Audiences around the world go to see a Wes Anderson film for many reasons; imagination, creativity, wonder and most of all, amazement. A man who has crafted and added to, not only a branch of the film industry within the independent market, but an individual who arguable has his own genre of film, proves with his latest that you are able to make an independent success, commercial darling and fading animation style feature film revolutionary. After eight feature films which enrich the medium as a whole, Wes Anderson delved, for a second time, into the stop-motion foray with his ninth future film, and quite possibly his best yet with Isle of Dogs. Continue reading
F. Murray Abraham
Review: The Grand Budapest Hotel
“You see, there are still faint glimmers of civilization left in this barbaric slaughter house that was once known as humanity”. If there was ever a quote to sum up the films of Wes Anderson, this would be high on the list. Highly inventive, absurd, and at times, narratively incoherent, Anderson’s eighth feature film is a grand, accommodating feature whose self is probably not as grand as the cast it has rounded out.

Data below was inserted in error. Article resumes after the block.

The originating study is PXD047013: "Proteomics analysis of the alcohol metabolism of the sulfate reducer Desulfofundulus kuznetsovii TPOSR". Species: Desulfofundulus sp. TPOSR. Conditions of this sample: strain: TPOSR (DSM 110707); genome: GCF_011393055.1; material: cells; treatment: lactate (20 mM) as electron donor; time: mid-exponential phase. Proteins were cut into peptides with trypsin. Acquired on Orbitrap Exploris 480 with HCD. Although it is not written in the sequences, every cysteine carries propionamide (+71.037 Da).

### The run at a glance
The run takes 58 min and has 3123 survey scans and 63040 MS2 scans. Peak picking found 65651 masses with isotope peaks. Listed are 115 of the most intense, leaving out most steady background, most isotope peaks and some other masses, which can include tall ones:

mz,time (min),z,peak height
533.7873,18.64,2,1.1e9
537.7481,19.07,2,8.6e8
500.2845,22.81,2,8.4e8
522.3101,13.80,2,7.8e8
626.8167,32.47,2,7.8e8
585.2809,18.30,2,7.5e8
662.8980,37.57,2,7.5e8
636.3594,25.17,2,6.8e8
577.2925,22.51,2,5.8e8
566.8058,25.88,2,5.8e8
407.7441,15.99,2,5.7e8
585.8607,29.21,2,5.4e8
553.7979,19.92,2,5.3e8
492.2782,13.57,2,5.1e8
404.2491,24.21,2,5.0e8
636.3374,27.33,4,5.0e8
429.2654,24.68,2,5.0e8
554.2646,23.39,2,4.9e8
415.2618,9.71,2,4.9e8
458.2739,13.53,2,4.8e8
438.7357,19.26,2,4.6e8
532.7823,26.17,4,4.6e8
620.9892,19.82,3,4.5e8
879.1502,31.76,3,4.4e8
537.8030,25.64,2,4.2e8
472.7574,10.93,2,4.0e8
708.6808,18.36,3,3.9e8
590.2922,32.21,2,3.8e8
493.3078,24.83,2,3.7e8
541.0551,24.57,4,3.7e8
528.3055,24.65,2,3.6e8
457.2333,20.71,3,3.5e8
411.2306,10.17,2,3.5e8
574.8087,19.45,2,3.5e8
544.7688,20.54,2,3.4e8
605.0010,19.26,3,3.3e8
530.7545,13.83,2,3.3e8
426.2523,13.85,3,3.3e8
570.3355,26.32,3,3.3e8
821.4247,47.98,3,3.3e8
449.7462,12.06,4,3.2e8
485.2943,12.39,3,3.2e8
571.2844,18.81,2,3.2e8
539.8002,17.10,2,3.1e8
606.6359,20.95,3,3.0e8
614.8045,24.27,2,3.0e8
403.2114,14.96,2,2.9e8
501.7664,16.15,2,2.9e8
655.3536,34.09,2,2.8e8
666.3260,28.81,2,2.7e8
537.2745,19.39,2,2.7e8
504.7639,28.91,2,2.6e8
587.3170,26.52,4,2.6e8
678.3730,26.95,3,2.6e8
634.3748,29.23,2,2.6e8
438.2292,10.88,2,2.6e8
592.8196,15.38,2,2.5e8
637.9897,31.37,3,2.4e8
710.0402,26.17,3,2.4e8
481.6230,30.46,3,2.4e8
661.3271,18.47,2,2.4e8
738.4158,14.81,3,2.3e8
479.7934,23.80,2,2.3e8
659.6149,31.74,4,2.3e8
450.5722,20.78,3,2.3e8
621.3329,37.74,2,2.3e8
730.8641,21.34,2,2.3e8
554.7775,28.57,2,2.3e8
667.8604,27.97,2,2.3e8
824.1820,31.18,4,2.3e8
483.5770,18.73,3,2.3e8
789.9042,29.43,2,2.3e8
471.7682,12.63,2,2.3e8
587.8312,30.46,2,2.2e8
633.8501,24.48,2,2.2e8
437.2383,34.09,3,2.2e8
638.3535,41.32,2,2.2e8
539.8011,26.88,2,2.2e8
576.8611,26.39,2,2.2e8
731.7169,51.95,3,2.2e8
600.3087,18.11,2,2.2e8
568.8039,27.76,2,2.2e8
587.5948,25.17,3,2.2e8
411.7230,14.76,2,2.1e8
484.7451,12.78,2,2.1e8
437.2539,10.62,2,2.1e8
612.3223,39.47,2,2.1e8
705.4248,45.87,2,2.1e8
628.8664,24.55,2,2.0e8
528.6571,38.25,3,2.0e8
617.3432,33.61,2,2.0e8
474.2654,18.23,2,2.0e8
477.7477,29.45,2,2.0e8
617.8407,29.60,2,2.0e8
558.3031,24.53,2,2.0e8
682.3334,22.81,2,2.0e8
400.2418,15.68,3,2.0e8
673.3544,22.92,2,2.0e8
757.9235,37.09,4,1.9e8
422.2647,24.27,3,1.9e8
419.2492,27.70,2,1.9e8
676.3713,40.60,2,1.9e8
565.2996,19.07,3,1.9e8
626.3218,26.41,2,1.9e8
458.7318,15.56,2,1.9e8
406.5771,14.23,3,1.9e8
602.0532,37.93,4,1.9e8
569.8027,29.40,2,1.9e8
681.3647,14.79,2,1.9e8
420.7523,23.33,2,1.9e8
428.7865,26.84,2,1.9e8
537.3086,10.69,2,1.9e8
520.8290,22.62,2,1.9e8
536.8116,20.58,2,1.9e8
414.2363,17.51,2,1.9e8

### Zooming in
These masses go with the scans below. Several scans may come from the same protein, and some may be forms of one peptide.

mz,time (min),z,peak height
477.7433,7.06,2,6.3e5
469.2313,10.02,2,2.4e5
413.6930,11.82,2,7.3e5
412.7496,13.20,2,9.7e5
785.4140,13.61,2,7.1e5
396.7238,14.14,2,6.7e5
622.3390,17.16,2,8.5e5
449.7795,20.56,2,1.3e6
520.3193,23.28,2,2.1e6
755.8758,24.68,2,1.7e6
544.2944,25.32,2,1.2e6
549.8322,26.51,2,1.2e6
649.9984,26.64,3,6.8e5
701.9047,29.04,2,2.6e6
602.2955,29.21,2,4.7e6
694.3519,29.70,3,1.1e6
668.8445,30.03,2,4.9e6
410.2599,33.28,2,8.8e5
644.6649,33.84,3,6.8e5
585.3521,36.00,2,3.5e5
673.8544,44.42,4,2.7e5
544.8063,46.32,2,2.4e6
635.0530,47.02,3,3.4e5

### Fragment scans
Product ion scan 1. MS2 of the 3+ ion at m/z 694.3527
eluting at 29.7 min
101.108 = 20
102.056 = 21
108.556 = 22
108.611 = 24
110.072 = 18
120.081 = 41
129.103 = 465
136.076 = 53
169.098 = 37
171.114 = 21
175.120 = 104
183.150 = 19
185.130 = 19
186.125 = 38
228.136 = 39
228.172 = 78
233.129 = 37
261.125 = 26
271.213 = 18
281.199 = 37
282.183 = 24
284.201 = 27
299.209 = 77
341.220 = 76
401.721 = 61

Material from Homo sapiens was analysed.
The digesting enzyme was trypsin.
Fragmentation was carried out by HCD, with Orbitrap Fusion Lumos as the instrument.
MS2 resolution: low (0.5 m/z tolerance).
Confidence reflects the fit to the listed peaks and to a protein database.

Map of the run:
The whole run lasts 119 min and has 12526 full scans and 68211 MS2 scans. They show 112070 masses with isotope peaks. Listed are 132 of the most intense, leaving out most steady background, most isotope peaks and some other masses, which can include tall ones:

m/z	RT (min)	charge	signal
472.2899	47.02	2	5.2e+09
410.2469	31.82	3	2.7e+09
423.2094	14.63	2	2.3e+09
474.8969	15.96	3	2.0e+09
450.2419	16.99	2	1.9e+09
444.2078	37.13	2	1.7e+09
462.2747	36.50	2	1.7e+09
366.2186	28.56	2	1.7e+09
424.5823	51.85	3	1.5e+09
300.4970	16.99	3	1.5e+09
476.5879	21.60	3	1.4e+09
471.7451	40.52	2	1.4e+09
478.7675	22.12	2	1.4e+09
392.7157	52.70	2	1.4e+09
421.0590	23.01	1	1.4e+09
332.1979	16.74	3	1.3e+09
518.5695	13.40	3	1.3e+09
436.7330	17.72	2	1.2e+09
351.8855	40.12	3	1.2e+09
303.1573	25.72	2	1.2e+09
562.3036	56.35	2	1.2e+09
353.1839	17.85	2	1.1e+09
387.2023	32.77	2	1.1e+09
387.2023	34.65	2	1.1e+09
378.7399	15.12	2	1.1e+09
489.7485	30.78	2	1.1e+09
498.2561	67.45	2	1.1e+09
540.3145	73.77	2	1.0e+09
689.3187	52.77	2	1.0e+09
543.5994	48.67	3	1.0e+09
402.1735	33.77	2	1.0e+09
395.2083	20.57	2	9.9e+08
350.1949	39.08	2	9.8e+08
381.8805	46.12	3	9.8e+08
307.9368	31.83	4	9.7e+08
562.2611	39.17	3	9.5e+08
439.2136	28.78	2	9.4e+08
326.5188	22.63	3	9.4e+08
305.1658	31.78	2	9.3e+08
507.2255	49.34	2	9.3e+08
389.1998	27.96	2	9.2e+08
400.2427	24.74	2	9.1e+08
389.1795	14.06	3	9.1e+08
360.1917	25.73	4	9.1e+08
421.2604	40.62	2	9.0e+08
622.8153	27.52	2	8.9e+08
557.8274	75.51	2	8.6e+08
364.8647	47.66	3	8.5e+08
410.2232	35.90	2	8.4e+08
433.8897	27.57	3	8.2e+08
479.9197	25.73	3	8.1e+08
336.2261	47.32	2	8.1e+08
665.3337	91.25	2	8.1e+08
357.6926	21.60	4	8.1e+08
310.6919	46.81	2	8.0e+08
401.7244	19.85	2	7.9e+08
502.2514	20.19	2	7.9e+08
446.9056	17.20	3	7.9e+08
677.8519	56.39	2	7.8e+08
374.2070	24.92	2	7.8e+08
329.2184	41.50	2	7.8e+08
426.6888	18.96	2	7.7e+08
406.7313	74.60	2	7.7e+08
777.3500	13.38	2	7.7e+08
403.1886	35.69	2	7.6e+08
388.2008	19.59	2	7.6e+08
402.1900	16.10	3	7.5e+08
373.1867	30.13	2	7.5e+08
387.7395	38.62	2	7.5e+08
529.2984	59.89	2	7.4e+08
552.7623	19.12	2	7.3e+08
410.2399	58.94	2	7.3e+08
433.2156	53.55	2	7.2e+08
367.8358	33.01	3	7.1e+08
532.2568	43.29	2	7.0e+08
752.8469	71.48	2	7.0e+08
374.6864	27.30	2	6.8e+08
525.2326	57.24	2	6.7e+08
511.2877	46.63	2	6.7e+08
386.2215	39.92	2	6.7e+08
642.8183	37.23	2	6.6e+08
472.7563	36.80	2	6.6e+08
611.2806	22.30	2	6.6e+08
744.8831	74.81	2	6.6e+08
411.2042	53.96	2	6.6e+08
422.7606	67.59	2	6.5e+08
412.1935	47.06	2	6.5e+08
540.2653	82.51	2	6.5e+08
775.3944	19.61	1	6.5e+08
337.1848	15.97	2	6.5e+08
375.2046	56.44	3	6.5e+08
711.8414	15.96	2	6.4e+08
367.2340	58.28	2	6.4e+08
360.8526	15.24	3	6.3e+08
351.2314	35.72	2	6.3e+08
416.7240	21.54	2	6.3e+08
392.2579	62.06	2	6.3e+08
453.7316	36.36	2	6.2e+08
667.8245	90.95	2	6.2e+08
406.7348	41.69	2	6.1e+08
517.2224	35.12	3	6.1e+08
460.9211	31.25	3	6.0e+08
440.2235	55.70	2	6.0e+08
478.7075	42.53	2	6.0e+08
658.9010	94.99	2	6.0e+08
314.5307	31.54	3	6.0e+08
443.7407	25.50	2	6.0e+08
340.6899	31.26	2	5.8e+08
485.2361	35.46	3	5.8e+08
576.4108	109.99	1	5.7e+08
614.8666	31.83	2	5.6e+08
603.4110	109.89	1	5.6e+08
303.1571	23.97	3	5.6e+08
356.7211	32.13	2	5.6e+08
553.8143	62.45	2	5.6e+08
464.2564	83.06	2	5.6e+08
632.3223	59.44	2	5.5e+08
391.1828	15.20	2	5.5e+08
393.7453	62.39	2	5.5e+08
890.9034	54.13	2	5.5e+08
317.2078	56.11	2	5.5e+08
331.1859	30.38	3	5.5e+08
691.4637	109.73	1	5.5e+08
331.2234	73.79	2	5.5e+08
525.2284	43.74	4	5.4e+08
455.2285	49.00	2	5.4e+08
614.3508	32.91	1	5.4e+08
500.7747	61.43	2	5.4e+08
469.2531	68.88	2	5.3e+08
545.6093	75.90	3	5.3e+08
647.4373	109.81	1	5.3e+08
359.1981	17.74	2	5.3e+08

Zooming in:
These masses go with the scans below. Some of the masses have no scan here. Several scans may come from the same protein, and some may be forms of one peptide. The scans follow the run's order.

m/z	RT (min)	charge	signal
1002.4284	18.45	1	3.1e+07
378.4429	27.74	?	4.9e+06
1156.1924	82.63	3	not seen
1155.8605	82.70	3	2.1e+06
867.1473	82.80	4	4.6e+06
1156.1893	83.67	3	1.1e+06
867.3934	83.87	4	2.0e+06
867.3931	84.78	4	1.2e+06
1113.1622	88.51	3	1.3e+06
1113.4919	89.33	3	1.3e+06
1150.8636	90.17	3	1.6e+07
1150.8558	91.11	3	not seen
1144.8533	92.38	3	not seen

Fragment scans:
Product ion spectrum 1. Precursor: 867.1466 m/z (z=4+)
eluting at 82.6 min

Review: Inside Llewyn Davis
The essence of any character piece, especially one like this, is that for a short period of time (in this case, an hour and forty-five minutes), we are completely inside a person’s world; navigating through their faults, problems, dreams, goals, hardships, conquests and successes. Inside Llewyn Davis is a film with very little accomplishments for its title character, but the film itself is anything but dissatisfying. Gorgeous in its bleakness and ridled with grey areas surrounded by sadness and endless failures, Inside Llewyn Davis is a slow, melodic narrative about the criticism that ridicule the life of an artist and the passion that ignites us all.